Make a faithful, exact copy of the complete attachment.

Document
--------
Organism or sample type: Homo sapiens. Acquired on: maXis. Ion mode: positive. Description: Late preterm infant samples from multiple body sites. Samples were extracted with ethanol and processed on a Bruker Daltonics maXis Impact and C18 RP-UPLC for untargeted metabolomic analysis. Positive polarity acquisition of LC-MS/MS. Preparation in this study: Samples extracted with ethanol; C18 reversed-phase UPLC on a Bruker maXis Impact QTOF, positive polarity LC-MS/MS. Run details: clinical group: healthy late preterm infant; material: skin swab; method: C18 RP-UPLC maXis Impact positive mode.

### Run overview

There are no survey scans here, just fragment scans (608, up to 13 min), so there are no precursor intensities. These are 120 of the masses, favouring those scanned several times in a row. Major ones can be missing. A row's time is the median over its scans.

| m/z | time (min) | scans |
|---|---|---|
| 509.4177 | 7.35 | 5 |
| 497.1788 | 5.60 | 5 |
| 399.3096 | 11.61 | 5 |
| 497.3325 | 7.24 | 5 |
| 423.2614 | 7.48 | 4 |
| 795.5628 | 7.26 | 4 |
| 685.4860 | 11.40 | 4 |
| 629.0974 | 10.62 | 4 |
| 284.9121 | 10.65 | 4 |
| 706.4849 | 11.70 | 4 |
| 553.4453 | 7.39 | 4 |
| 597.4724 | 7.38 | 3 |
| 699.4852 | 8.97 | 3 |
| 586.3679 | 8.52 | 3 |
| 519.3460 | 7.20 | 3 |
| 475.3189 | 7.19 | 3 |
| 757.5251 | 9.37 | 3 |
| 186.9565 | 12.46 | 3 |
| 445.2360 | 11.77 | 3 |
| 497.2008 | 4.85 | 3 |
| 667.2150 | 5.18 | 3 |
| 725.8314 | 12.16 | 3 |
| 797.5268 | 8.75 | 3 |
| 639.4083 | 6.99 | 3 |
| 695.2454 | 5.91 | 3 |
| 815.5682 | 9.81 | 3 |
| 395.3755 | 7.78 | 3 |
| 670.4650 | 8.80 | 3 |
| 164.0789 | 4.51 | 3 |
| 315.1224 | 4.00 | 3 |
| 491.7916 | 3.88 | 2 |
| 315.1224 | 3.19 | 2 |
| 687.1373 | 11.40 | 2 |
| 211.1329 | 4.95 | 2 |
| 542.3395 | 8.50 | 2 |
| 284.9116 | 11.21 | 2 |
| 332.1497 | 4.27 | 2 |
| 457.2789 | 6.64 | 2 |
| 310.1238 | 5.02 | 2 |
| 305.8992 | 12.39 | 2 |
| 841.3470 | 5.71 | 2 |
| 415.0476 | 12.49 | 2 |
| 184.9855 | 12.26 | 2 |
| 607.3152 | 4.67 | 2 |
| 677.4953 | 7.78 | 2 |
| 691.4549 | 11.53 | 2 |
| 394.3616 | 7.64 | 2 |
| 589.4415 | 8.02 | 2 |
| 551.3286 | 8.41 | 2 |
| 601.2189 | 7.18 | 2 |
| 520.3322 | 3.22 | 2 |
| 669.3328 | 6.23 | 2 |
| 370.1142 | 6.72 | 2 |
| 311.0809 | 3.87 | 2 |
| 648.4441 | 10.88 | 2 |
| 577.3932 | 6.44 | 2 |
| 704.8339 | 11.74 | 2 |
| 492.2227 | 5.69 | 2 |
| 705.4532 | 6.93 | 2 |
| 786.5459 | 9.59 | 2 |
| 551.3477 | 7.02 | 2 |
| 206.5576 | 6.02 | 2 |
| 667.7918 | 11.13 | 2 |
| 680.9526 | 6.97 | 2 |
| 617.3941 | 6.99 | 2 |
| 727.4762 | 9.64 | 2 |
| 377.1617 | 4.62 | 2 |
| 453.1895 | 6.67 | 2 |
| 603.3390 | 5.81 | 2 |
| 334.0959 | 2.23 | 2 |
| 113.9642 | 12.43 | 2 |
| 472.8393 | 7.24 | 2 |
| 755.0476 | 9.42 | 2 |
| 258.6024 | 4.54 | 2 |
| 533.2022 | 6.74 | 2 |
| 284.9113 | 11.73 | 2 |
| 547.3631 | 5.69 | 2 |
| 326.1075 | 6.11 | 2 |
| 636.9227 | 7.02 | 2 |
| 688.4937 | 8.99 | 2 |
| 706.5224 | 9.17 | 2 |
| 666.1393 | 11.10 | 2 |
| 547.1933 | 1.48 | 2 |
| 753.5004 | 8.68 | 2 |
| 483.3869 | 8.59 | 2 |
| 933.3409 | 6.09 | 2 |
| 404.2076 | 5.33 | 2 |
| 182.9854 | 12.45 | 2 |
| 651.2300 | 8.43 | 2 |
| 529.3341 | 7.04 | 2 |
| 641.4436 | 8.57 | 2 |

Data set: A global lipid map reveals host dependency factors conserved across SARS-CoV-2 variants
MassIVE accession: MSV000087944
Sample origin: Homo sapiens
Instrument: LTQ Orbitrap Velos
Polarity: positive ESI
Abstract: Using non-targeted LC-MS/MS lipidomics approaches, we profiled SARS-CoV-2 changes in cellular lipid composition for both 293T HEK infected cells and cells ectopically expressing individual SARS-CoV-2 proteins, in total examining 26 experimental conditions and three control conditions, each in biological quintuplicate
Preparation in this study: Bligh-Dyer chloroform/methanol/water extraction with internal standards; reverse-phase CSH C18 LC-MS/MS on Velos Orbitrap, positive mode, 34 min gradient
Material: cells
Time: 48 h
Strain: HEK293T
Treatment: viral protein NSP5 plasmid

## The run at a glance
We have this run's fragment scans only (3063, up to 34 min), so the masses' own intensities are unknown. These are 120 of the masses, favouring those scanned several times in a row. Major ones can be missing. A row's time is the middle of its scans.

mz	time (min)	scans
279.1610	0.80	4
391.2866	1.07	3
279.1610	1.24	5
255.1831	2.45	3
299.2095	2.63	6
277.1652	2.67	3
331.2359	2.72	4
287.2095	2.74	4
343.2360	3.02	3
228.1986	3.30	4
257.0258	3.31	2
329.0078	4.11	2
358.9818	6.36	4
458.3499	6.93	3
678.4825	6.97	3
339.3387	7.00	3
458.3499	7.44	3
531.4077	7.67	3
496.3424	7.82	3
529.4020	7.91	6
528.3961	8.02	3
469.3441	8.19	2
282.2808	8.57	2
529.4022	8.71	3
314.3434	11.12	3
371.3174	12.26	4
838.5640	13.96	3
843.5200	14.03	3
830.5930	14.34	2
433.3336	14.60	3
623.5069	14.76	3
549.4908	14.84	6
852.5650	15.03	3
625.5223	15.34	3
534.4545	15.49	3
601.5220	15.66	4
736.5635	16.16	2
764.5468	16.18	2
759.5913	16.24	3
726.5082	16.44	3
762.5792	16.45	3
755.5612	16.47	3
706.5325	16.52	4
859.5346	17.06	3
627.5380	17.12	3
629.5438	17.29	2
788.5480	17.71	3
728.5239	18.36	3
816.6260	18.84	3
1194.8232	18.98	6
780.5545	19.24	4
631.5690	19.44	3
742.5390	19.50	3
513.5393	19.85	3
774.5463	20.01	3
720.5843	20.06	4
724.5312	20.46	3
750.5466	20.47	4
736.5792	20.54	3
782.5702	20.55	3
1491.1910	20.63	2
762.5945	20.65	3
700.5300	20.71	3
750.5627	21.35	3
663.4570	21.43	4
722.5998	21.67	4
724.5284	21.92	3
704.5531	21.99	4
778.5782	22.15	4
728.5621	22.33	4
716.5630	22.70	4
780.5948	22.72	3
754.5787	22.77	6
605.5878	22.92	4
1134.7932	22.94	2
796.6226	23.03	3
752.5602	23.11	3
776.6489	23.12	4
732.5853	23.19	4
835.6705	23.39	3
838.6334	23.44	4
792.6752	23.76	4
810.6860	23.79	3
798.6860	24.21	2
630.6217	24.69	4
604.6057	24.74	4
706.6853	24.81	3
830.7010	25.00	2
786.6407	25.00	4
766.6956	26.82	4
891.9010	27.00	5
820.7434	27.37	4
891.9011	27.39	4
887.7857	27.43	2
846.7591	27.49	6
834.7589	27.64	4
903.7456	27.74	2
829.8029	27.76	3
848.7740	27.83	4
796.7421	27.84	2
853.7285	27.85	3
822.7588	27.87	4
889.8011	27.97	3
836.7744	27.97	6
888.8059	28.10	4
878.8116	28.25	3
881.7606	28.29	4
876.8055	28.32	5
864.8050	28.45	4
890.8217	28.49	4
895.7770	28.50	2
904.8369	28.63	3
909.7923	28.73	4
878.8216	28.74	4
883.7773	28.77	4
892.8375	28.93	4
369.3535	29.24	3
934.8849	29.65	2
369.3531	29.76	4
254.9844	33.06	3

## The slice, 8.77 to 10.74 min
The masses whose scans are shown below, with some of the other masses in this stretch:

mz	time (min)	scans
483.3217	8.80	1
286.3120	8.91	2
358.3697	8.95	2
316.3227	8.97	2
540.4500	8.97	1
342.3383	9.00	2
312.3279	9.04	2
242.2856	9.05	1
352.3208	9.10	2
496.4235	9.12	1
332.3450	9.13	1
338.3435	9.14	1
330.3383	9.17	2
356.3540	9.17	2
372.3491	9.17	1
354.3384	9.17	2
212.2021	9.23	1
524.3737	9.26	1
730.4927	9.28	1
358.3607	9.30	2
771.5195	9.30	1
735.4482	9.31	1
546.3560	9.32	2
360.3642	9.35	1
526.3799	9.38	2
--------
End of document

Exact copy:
Organism or sample type: Homo sapiens. Acquired on: maXis. Ion mode: positive. Description: Late preterm infant samples from multiple body sites. Samples were extracted with ethanol and processed on a Bruker Daltonics maXis Impact and C18 RP-UPLC for untargeted metabolomic analysis. Positive polarity acquisition of LC-MS/MS. Preparation in this study: Samples extracted with ethanol; C18 reversed-phase UPLC on a Bruker maXis Impact QTOF, positive polarity LC-MS/MS. Run details: clinical group: healthy late preterm infant; material: skin swab; method: C18 RP-UPLC maXis Impact positive mode.

### Run overview

There are no survey scans here, just fragment scans (608, up to 13 min), so there are no precursor intensities. These are 120 of the masses, favouring those scanned several times in a row. Major ones can be missing. A row's time is the median over its scans.

| m/z | time (min) | scans |
|---|---|---|
| 509.4177 | 7.35 | 5 |
| 497.1788 | 5.60 | 5 |
| 399.3096 | 11.61 | 5 |
| 497.3325 | 7.24 | 5 |
| 423.2614 | 7.48 | 4 |
| 795.5628 | 7.26 | 4 |
| 685.4860 | 11.40 | 4 |
| 629.0974 | 10.62 | 4 |
| 284.9121 | 10.65 | 4 |
| 706.4849 | 11.70 | 4 |
| 553.4453 | 7.39 | 4 |
| 597.4724 | 7.38 | 3 |
| 699.4852 | 8.97 | 3 |
| 586.3679 | 8.52 | 3 |
| 519.3460 | 7.20 | 3 |
| 475.3189 | 7.19 | 3 |
| 757.5251 | 9.37 | 3 |
| 186.9565 | 12.46 | 3 |
| 445.2360 | 11.77 | 3 |
| 497.2008 | 4.85 | 3 |
| 667.2150 | 5.18 | 3 |
| 725.8314 | 12.16 | 3 |
| 797.5268 | 8.75 | 3 |
| 639.4083 | 6.99 | 3 |
| 695.2454 | 5.91 | 3 |
| 815.5682 | 9.81 | 3 |
| 395.3755 | 7.78 | 3 |
| 670.4650 | 8.80 | 3 |
| 164.0789 | 4.51 | 3 |
| 315.1224 | 4.00 | 3 |
| 491.7916 | 3.88 | 2 |
| 315.1224 | 3.19 | 2 |
| 687.1373 | 11.40 | 2 |
| 211.1329 | 4.95 | 2 |
| 542.3395 | 8.50 | 2 |
| 284.9116 | 11.21 | 2 |
| 332.1497 | 4.27 | 2 |
| 457.2789 | 6.64 | 2 |
| 310.1238 | 5.02 | 2 |
| 305.8992 | 12.39 | 2 |
| 841.3470 | 5.71 | 2 |
| 415.0476 | 12.49 | 2 |
| 184.9855 | 12.26 | 2 |
| 607.3152 | 4.67 | 2 |
| 677.4953 | 7.78 | 2 |
| 691.4549 | 11.53 | 2 |
| 394.3616 | 7.64 | 2 |
| 589.4415 | 8.02 | 2 |
| 551.3286 | 8.41 | 2 |
| 601.2189 | 7.18 | 2 |
| 520.3322 | 3.22 | 2 |
| 669.3328 | 6.23 | 2 |
| 370.1142 | 6.72 | 2 |
| 311.0809 | 3.87 | 2 |
| 648.4441 | 10.88 | 2 |
| 577.3932 | 6.44 | 2 |
| 704.8339 | 11.74 | 2 |
| 492.2227 | 5.69 | 2 |
| 705.4532 | 6.93 | 2 |
| 786.5459 | 9.59 | 2 |
| 551.3477 | 7.02 | 2 |
| 206.5576 | 6.02 | 2 |
| 667.7918 | 11.13 | 2 |
| 680.9526 | 6.97 | 2 |
| 617.3941 | 6.99 | 2 |
| 727.4762 | 9.64 | 2 |
| 377.1617 | 4.62 | 2 |
| 453.1895 | 6.67 | 2 |
| 603.3390 | 5.81 | 2 |
| 334.0959 | 2.23 | 2 |
| 113.9642 | 12.43 | 2 |
| 472.8393 | 7.24 | 2 |
| 755.0476 | 9.42 | 2 |
| 258.6024 | 4.54 | 2 |
| 533.2022 | 6.74 | 2 |
| 284.9113 | 11.73 | 2 |
| 547.3631 | 5.69 | 2 |
| 326.1075 | 6.11 | 2 |
| 636.9227 | 7.02 | 2 |
| 688.4937 | 8.99 | 2 |
| 706.5224 | 9.17 | 2 |
| 666.1393 | 11.10 | 2 |
| 547.1933 | 1.48 | 2 |
| 753.5004 | 8.68 | 2 |
| 483.3869 | 8.59 | 2 |
| 933.3409 | 6.09 | 2 |
| 404.2076 | 5.33 | 2 |
| 182.9854 | 12.45 | 2 |
| 651.2300 | 8.43 | 2 |
| 529.3341 | 7.04 | 2 |
| 641.4436 | 8.57 | 2 |

Data set: A global lipid map reveals host dependency factors conserved across SARS-CoV-2 variants
MassIVE accession: MSV000087944
Sample origin: Homo sapiens
Instrument: LTQ Orbitrap Velos
Polarity: positive ESI
Abstract: Using non-targeted LC-MS/MS lipidomics approaches, we profiled SARS-CoV-2 changes in cellular lipid composition for both 293T HEK infected cells and cells ectopically expressing individual SARS-CoV-2 proteins, in total examining 26 experimental conditions and three control conditions, each in biological quintuplicate
Preparation in this study: Bligh-Dyer chloroform/methanol/water extraction with internal standards; reverse-phase CSH C18 LC-MS/MS on Velos Orbitrap, positive mode, 34 min gradient
Material: cells
Time: 48 h
Strain: HEK293T
Treatment: viral protein NSP5 plasmid

## The run at a glance
We have this run's fragment scans only (3063, up to 34 min), so the masses' own intensities are unknown. These are 120 of the masses, favouring those scanned several times in a row. Major ones can be missing. A row's time is the middle of its scans.

mz	time (min)	scans
279.1610	0.80	4
391.2866	1.07	3
279.1610	1.24	5
255.1831	2.45	3
299.2095	2.63	6
277.1652	2.67	3
331.2359	2.72	4
287.2095	2.74	4
343.2360	3.02	3
228.1986	3.30	4
257.0258	3.31	2
329.0078	4.11	2
358.9818	6.36	4
458.3499	6.93	3
678.4825	6.97	3
339.3387	7.00	3
458.3499	7.44	3
531.4077	7.67	3
496.3424	7.82	3
529.4020	7.91	6
528.3961	8.02	3
469.3441	8.19	2
282.2808	8.57	2
529.4022	8.71	3
314.3434	11.12	3
371.3174	12.26	4
838.5640	13.96	3
843.5200	14.03	3
830.5930	14.34	2
433.3336	14.60	3
623.5069	14.76	3
549.4908	14.84	6
852.5650	15.03	3
625.5223	15.34	3
534.4545	15.49	3
601.5220	15.66	4
736.5635	16.16	2
764.5468	16.18	2
759.5913	16.24	3
726.5082	16.44	3
762.5792	16.45	3
755.5612	16.47	3
706.5325	16.52	4
859.5346	17.06	3
627.5380	17.12	3
629.5438	17.29	2
788.5480	17.71	3
728.5239	18.36	3
816.6260	18.84	3
1194.8232	18.98	6
780.5545	19.24	4
631.5690	19.44	3
742.5390	19.50	3
513.5393	19.85	3
774.5463	20.01	3
720.5843	20.06	4
724.5312	20.46	3
750.5466	20.47	4
736.5792	20.54	3
782.5702	20.55	3
1491.1910	20.63	2
762.5945	20.65	3
700.5300	20.71	3
750.5627	21.35	3
663.4570	21.43	4
722.5998	21.67	4
724.5284	21.92	3
704.5531	21.99	4
778.5782	22.15	4
728.5621	22.33	4
716.5630	22.70	4
780.5948	22.72	3
754.5787	22.77	6
605.5878	22.92	4
1134.7932	22.94	2
796.6226	23.03	3
752.5602	23.11	3
776.6489	23.12	4
732.5853	23.19	4
835.6705	23.39	3
838.6334	23.44	4
792.6752	23.76	4
810.6860	23.79	3
798.6860	24.21	2
630.6217	24.69	4
604.6057	24.74	4
706.6853	24.81	3
830.7010	25.00	2
786.6407	25.00	4
766.6956	26.82	4
891.9010	27.00	5
820.7434	27.37	4
891.9011	27.39	4
887.7857	27.43	2
846.7591	27.49	6
834.7589	27.64	4
903.7456	27.74	2
829.8029	27.76	3
848.7740	27.83	4
796.7421	27.84	2
853.7285	27.85	3
822.7588	27.87	4
889.8011	27.97	3
836.7744	27.97	6
888.8059	28.10	4
878.8116	28.25	3
881.7606	28.29	4
876.8055	28.32	5
864.8050	28.45	4
890.8217	28.49	4
895.7770	28.50	2
904.8369	28.63	3
909.7923	28.73	4
878.8216	28.74	4
883.7773	28.77	4
892.8375	28.93	4
369.3535	29.24	3
934.8849	29.65	2
369.3531	29.76	4
254.9844	33.06	3

## The slice, 8.77 to 10.74 min
The masses whose scans are shown below, with some of the other masses in this stretch:

mz	time (min)	scans
483.3217	8.80	1
286.3120	8.91	2
358.3697	8.95	2
316.3227	8.97	2
540.4500	8.97	1
342.3383	9.00	2
312.3279	9.04	2
242.2856	9.05	1
352.3208	9.10	2
496.4235	9.12	1
332.3450	9.13	1
338.3435	9.14	1
330.3383	9.17	2
356.3540	9.17	2
372.3491	9.17	1
354.3384	9.17	2
212.2021	9.23	1
524.3737	9.26	1
730.4927	9.28	1
358.3607	9.30	2
771.5195	9.30	1
735.4482	9.31	1
546.3560	9.32	2
360.3642	9.35	1
526.3799	9.38	2